The Trump administration intensified its interference in politically-fractured Venezuela on Monday by announcing the seizure of billions of dollars in assets connected to the nation’s state-owned oil company, a move critics decried as part of a “dangerous” U.S. policy to help opposition forces overthrow elected president Nicolás Maduro.

National Security Adviser John Bolton and Treasury Secretary Steven Mnuchin announced the sanctions imposed via executive order against Petroleos de Venezuela, S.A. (PdVSA)—a primary source of income and foreign currency for the country—at a White House press briefing on Monday afternoon. They were joined by Larry Kudlow, director of the National Economic Council.

Mnuchin vowed the United States “will continue to use all of our diplomatic and economic tools” to back Juan Guaidó, who has declared himself Venezuela’s “interim president.” The secretary made clear that “the path to sanctions relief for PdVSA is through the expeditious transfer of control to the interim president or a subsequent, democratically-elected government.”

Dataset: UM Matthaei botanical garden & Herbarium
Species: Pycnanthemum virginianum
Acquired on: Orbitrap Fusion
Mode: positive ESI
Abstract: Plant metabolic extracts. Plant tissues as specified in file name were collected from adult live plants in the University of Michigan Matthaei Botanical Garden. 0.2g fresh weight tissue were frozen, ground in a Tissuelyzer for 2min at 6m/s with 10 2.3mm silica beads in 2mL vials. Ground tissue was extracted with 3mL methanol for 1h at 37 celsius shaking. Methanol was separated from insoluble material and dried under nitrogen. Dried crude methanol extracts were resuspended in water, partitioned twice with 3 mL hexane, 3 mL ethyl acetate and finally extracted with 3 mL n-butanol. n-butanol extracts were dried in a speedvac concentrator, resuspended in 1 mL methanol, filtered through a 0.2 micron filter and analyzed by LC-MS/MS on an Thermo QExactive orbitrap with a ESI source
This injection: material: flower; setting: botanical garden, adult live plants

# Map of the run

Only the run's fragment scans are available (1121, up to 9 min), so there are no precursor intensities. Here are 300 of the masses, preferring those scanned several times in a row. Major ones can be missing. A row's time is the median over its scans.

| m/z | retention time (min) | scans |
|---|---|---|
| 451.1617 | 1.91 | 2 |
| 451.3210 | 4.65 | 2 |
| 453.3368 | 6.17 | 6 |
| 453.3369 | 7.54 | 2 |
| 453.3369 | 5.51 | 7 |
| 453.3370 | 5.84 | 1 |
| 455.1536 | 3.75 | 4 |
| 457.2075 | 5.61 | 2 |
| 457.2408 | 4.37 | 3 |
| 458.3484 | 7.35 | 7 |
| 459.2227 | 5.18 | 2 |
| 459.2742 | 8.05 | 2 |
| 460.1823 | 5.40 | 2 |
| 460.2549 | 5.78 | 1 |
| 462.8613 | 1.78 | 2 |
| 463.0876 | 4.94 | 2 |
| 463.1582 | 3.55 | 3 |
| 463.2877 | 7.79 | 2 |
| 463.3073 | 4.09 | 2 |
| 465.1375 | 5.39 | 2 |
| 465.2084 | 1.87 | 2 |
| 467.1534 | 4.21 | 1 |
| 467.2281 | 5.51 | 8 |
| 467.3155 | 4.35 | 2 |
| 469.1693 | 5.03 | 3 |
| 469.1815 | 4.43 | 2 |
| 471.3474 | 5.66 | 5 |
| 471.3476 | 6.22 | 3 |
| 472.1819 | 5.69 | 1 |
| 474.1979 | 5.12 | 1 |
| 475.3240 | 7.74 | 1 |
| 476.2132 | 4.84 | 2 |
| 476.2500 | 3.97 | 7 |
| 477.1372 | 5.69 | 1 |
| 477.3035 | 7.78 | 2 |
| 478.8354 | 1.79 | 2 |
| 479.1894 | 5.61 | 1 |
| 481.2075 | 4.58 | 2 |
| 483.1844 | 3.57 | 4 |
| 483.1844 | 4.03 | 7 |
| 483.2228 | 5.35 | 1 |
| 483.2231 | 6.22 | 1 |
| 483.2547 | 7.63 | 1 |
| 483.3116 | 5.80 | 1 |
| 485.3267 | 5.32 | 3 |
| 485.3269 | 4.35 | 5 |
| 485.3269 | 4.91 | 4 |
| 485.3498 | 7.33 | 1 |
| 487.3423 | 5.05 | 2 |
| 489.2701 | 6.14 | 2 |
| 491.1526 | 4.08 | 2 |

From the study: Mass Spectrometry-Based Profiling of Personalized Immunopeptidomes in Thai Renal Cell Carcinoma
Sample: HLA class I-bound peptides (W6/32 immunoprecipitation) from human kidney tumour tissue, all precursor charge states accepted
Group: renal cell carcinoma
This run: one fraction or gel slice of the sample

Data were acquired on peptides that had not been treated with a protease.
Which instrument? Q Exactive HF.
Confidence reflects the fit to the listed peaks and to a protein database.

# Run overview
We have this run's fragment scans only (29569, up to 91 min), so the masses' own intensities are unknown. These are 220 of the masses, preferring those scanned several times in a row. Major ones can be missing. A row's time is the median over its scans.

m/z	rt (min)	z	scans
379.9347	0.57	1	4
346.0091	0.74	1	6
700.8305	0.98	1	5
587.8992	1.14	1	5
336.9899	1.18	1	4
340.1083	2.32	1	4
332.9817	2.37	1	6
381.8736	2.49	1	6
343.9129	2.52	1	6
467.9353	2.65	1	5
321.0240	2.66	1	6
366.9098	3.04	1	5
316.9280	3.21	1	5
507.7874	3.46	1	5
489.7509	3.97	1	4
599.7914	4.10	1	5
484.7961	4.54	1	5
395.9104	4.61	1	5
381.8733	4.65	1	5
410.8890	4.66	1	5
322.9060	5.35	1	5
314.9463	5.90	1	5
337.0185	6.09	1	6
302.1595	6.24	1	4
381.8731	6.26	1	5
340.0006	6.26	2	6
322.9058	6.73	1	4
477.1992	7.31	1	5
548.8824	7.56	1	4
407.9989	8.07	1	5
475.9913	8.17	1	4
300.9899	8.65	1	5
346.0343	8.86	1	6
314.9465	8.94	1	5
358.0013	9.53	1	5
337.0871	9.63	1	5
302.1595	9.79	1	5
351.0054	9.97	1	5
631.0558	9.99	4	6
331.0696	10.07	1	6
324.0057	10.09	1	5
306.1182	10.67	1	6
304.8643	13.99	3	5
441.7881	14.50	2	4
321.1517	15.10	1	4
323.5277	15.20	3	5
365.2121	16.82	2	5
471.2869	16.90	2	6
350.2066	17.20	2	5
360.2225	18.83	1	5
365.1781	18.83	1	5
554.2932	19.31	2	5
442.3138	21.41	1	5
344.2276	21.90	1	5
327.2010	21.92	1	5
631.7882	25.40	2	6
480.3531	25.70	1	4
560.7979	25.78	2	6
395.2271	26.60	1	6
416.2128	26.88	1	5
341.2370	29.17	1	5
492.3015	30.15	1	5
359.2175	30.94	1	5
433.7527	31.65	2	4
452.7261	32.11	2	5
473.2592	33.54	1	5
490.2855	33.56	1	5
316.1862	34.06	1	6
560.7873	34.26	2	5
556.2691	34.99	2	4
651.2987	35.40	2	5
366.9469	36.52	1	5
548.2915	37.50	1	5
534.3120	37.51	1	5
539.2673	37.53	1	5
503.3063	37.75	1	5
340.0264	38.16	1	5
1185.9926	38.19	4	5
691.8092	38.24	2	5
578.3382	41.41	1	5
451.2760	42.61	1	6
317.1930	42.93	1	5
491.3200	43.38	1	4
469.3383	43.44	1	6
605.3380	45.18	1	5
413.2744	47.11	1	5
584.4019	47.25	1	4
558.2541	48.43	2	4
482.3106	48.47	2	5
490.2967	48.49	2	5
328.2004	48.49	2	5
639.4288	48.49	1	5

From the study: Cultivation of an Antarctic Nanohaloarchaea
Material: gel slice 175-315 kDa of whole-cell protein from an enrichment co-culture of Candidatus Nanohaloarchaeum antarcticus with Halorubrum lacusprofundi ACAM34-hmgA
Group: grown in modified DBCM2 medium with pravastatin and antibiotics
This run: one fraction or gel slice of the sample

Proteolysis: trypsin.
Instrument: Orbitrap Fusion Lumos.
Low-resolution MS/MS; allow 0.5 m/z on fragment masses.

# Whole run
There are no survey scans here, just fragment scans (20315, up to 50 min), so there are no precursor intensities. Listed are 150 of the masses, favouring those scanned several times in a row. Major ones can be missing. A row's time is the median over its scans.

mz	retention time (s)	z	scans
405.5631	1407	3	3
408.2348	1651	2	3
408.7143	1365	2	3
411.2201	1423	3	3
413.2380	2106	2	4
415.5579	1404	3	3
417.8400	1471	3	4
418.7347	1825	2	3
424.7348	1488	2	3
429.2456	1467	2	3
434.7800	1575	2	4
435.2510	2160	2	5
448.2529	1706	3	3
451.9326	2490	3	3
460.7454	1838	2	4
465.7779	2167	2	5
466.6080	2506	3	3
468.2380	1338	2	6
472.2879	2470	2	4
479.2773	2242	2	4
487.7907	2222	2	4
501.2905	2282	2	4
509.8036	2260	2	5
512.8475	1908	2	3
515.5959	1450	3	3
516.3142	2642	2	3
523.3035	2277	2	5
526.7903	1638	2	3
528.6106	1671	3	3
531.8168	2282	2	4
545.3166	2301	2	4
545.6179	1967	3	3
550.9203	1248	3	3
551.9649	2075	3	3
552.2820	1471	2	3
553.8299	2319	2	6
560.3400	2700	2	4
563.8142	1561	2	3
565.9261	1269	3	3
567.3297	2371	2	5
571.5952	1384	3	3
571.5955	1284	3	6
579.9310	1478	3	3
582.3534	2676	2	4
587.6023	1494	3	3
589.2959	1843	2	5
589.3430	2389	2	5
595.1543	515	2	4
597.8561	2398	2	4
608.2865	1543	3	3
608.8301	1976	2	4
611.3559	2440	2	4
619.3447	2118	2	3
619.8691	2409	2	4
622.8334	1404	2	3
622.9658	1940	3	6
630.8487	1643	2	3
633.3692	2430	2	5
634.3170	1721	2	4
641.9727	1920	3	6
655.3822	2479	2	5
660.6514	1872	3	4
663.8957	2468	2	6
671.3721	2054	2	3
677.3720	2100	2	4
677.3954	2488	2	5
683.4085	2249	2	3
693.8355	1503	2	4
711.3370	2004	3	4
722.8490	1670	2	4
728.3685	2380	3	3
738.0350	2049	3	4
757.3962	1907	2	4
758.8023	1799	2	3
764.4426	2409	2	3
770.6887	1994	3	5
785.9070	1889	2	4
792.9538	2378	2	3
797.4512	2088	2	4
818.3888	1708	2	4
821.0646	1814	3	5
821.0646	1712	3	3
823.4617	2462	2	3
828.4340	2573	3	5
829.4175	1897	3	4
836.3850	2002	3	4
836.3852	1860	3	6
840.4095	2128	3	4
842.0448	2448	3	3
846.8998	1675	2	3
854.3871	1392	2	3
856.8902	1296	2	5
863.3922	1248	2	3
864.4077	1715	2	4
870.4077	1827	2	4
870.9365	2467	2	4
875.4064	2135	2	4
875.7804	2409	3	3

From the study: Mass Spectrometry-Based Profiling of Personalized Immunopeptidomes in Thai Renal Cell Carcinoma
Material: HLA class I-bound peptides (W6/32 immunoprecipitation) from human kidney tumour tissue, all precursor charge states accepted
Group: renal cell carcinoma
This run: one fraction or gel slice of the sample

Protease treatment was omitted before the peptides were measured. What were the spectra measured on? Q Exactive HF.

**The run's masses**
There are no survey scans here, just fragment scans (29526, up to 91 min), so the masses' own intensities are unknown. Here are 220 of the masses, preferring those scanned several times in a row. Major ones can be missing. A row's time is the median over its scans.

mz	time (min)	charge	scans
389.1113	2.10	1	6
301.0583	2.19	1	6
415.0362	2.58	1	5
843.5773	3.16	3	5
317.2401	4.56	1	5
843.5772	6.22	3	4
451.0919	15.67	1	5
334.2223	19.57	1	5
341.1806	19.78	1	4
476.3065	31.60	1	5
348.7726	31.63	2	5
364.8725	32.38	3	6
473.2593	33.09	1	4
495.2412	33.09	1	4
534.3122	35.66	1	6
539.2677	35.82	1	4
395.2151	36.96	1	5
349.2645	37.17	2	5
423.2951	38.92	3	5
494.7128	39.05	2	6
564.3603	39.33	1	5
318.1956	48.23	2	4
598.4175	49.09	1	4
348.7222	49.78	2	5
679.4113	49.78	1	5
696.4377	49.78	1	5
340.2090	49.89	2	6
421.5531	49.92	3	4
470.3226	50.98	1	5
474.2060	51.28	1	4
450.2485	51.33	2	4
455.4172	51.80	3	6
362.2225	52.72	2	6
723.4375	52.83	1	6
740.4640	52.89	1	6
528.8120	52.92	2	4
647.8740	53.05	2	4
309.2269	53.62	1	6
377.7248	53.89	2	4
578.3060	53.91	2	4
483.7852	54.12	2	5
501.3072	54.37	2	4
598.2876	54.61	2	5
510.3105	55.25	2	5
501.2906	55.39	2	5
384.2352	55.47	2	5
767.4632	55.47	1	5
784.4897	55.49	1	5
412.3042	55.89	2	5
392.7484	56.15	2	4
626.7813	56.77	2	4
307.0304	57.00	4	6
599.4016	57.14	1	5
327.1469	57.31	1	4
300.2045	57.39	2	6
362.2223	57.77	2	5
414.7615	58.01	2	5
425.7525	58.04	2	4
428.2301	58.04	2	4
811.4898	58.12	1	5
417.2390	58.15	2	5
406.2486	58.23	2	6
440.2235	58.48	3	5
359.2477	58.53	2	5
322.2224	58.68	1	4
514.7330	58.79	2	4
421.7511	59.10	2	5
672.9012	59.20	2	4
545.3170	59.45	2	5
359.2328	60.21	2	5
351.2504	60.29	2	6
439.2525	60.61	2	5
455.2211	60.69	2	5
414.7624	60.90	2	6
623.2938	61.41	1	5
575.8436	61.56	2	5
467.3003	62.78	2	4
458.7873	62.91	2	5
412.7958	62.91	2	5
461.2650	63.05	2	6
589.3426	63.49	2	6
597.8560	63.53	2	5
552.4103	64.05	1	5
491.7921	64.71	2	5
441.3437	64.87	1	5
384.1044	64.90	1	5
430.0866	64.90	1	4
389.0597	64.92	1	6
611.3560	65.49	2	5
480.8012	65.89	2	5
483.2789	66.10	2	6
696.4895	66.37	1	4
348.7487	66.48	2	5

As CNBC reported:

Mnuchin said PDVSA has long been a vehicle for embezzlement and corruption by officials and businessmen. The sanctions will prevent the nation’s oil wealth from being diverted to Maduro and will only be lifted when his regime hands control of PDVSA to a successor government, he added.[…]

Under the sanctions, U.S. companies can continue to purchase Venezuelan oil, but the payments must be held in an account that cannot be accessed by the Maduro regime.

“If the people in Venezuela want to continue to sell us oil, as long as that money goes into blocked accounts, we’ll continue to take it,” Mnuchin said. “Otherwise we will not be buying it.”

In addition to tightening economic restrictions on the Maduro government as a way to bolster the position of Guaidó, Bolton also issued a fresh threat of military action by telling reporters in the White House briefing room that Trump “has made it clear that all options are on the table” when it comes to next possible steps.

“This is very dangerous,” world-renowned economics professor and senior U.N. advisor Jeffrey D. Sachs warned on CNN Monday afternoon.

He expressed concern that the administration’s actions could cause immense suffering among the Venezuelan people, similar to the consequences endured by citizens of other countries subjected to U.S. interventions.

“The problem here is that these efforts by the United States to change other countries’ governments often lead to catastrophe,” Sachs noted, “as has happened all through the Middle East in recent years.”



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